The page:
US pop divas Madonna and Lady Gaga, who championed gay rights during their shows in Russia, had cultural exchange visas that 'did not provide for' performing for profit, Russian prosecutors said Thursday.
The Prosecutor General’s office released a statement in response to an inquiry submitted in April by St. Petersburg lawmaker Vitaly Milonov, author of the city’s controversial anti-gay propaganda law. The St. Petersburg City Council member accused both US musicians of distributing 'homosexual propaganda' among minors and said they performed in Russia illegally.
Milonov authored a bill making 'promoting sodomy, lesbianism, bisexuality and transgenderism among minors' in St. Petersburg punishable with fines of up to 500,000 rubles ($15,000). The bill was adopted in March 2012 and served as a basis for federal legislation banning the promotion of 'non-traditional sexual relations' among minors that was signed into law in June.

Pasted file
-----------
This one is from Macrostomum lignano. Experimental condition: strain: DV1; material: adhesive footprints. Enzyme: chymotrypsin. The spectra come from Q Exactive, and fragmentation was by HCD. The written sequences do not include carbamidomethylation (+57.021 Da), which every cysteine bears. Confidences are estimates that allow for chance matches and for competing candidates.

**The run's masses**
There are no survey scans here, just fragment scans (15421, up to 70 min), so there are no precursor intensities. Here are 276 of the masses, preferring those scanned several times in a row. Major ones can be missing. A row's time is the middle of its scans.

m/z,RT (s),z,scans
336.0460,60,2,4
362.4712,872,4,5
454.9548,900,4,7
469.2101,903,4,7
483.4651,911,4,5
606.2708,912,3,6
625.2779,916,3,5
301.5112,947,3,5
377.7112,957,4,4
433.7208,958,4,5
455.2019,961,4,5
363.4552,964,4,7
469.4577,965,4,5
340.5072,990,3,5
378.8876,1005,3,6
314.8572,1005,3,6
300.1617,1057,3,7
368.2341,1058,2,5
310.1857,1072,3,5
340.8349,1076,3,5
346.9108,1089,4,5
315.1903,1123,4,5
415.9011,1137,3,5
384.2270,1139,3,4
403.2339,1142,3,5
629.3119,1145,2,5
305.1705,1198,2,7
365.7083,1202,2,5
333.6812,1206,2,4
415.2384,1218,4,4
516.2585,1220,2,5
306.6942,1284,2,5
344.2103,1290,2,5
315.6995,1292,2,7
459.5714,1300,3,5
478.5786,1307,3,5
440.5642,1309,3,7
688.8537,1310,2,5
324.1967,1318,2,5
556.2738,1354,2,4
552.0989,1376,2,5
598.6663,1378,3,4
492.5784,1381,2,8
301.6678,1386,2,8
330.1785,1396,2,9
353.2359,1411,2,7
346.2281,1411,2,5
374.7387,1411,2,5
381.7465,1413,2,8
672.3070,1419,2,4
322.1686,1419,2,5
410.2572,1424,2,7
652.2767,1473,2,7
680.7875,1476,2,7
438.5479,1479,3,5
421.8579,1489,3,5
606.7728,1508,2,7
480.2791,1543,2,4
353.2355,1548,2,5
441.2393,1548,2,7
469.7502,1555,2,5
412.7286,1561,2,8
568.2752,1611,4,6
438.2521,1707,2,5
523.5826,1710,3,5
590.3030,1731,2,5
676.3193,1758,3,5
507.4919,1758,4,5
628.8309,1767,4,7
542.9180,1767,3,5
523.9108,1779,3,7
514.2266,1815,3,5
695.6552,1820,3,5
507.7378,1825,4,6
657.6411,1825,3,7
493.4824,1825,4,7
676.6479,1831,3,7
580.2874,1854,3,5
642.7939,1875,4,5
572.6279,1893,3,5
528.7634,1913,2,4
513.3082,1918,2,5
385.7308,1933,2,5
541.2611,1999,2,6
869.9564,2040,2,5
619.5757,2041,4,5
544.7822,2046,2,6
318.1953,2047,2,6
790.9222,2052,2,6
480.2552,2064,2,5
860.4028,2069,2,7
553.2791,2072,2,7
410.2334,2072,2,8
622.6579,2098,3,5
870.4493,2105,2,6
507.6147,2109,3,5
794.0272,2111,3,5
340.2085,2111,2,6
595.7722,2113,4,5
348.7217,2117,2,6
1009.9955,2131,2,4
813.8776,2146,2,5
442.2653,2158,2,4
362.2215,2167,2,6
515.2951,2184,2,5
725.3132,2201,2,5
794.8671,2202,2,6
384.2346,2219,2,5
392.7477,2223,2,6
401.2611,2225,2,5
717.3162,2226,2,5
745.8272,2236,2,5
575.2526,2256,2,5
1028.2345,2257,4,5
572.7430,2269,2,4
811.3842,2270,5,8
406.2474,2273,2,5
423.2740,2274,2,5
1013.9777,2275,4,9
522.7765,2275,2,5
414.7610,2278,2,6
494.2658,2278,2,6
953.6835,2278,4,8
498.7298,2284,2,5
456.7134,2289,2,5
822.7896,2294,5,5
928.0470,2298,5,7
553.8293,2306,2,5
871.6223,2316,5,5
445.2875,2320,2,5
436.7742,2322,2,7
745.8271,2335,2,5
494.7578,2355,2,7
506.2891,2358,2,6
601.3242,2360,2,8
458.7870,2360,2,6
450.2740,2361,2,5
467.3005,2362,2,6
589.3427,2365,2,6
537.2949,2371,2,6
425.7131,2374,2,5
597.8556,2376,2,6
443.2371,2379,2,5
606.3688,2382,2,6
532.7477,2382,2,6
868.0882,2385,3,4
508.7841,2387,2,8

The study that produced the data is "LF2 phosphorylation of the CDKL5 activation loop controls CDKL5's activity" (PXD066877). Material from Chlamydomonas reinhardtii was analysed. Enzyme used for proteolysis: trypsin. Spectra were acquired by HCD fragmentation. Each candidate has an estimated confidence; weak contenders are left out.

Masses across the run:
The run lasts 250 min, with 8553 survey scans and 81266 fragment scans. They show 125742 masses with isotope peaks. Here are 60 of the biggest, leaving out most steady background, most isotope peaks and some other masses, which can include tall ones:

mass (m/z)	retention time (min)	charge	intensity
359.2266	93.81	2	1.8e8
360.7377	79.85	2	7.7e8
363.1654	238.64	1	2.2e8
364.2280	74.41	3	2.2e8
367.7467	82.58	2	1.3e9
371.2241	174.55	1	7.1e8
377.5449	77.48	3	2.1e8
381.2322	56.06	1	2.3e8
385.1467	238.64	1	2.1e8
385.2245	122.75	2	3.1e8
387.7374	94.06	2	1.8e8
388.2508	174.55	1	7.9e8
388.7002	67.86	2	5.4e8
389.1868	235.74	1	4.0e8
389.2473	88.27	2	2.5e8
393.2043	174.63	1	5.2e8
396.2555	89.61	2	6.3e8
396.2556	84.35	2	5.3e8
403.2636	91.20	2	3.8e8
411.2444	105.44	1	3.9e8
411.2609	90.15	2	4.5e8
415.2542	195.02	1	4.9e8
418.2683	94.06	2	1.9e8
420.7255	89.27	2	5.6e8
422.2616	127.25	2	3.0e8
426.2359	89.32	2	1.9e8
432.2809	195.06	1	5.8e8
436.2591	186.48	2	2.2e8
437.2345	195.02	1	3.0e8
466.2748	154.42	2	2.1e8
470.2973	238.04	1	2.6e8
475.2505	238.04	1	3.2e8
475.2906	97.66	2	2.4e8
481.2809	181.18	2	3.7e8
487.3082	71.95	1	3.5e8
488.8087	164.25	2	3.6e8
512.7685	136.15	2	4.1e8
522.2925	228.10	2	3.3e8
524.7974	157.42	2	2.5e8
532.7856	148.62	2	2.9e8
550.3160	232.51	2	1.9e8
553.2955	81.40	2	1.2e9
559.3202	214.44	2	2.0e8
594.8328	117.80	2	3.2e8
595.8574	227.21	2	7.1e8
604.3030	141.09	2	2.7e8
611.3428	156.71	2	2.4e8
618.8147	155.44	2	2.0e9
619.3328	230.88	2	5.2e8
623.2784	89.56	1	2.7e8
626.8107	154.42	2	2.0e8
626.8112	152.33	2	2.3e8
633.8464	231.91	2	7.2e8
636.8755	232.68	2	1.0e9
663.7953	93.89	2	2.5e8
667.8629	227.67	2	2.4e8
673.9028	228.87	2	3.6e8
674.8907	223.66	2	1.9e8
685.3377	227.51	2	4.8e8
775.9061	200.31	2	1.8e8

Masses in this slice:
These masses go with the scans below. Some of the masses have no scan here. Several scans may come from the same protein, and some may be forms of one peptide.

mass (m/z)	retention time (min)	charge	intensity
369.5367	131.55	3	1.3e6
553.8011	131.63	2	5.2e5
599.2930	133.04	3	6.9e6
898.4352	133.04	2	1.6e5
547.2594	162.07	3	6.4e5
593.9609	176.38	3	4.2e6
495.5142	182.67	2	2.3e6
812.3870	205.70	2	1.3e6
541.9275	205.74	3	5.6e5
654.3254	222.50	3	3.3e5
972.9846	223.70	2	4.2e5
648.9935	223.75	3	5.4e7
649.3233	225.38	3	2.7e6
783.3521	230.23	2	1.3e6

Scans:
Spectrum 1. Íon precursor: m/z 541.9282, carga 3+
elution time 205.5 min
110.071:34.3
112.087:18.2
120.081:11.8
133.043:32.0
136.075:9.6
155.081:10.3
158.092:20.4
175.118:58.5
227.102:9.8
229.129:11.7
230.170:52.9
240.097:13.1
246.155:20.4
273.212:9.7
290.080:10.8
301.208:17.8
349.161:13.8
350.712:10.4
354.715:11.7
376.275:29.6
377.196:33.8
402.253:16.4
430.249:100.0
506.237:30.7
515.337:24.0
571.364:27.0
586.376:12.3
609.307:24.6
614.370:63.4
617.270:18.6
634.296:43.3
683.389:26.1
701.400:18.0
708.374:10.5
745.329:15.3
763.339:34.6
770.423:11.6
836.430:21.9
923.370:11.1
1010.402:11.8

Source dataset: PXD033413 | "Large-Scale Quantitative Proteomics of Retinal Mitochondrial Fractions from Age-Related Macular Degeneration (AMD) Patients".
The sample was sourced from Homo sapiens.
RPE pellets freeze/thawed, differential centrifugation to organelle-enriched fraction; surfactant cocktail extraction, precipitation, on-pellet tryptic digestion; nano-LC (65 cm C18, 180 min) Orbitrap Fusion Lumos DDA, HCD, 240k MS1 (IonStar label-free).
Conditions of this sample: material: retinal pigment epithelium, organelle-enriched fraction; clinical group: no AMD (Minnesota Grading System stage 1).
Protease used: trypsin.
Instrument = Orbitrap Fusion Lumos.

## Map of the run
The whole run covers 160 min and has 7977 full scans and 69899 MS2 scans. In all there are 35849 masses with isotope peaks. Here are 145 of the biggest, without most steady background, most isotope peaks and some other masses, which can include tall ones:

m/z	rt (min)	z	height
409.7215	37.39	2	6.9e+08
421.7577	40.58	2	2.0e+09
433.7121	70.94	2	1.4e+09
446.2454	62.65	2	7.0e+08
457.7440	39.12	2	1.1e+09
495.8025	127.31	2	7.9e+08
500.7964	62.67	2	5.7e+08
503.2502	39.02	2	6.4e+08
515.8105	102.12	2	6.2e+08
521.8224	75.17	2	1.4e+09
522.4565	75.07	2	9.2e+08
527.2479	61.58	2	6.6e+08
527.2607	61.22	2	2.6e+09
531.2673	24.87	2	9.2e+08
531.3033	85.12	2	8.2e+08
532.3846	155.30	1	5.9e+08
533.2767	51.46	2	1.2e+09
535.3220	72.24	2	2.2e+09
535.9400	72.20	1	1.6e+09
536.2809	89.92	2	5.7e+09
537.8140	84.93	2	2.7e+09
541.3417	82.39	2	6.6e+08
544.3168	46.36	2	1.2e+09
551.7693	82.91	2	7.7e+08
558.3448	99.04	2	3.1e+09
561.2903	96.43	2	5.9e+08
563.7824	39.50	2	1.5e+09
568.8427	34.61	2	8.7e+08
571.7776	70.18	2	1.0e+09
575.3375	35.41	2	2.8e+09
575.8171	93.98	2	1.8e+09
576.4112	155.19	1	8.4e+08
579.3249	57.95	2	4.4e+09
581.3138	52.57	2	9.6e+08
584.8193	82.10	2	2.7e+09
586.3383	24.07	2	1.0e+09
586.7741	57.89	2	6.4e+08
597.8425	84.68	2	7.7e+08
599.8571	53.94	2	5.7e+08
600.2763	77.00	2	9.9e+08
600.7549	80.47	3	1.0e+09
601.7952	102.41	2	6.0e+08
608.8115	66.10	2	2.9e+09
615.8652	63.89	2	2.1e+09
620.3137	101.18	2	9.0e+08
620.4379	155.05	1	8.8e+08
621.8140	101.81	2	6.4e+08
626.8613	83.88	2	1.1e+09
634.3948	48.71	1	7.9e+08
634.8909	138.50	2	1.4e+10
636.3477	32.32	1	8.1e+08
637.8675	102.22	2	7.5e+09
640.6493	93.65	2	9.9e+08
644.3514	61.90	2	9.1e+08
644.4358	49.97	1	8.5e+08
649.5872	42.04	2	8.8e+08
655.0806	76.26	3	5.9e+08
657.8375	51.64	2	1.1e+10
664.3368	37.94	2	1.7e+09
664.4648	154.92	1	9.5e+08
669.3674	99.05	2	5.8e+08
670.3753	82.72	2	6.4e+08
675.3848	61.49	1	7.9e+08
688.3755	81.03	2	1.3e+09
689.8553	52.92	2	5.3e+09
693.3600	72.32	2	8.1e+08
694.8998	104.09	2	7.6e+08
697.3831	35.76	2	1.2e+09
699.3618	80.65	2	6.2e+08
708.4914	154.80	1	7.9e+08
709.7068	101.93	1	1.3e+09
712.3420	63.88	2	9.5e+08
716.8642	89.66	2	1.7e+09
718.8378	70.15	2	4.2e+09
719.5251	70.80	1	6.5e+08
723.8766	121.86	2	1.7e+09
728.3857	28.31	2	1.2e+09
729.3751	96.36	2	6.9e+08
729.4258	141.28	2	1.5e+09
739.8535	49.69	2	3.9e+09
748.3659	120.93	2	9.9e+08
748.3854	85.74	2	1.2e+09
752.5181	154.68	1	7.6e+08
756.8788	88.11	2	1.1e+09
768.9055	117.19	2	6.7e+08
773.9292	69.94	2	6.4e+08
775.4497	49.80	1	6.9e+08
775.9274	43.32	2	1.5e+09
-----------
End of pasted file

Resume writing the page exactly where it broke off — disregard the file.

Madonna and Lady Gaga had cultural exchange visas that 'were used with the aim of conducting commercial concert activities,' although their visas 'did not provide for' making profit, the statement from the Prosecutor General’s office said.
The office said it might send the information about the violations to Russia’s Foreign Ministry and Federal Migration Service in order to prosecute the singers and prevent similar things from happening. It did not provide further details about possible prosecution.
During her August 2012 shows in St. Petersburg and Moscow, Madonna asked the audience to raise their hands in support of gays and lesbians and also spoke out in support of the jailed Pussy Riot band members.
Shortly after the show, a group of Russian activists filed lawsuits against Madonna and the show’s organizers, seeking $10.5 million in compensation for 'moral damages.' A St. Petersburg court ruled in November that the pop star had not violated the anti-gay propaganda law during her show.
Ahead of her December show in St. Petersburg, Lady Gaga thanked Russian Prime Minister Dmitry Medvedev in a tweet for 'not standing by' the Kremlin’s anti-gay propaganda bill, which had been submitted to the State Duma, Russia’s lower house of parliament. Asked about the bill, Medvedev had said that 'not all relations between people can be regulated by law.'
A Russian show business promoter said that the decision by the Prosecutor General’s office may stop foreign artists from performing in Russia.
'Not one artist, circus or exhibition will come here if the Prosecutor’s Office fines someone now,' Yevgeny Finkelstein, head of the St. Petersburg-based PMI media holding told RIA Novosti.
From RIA Novosti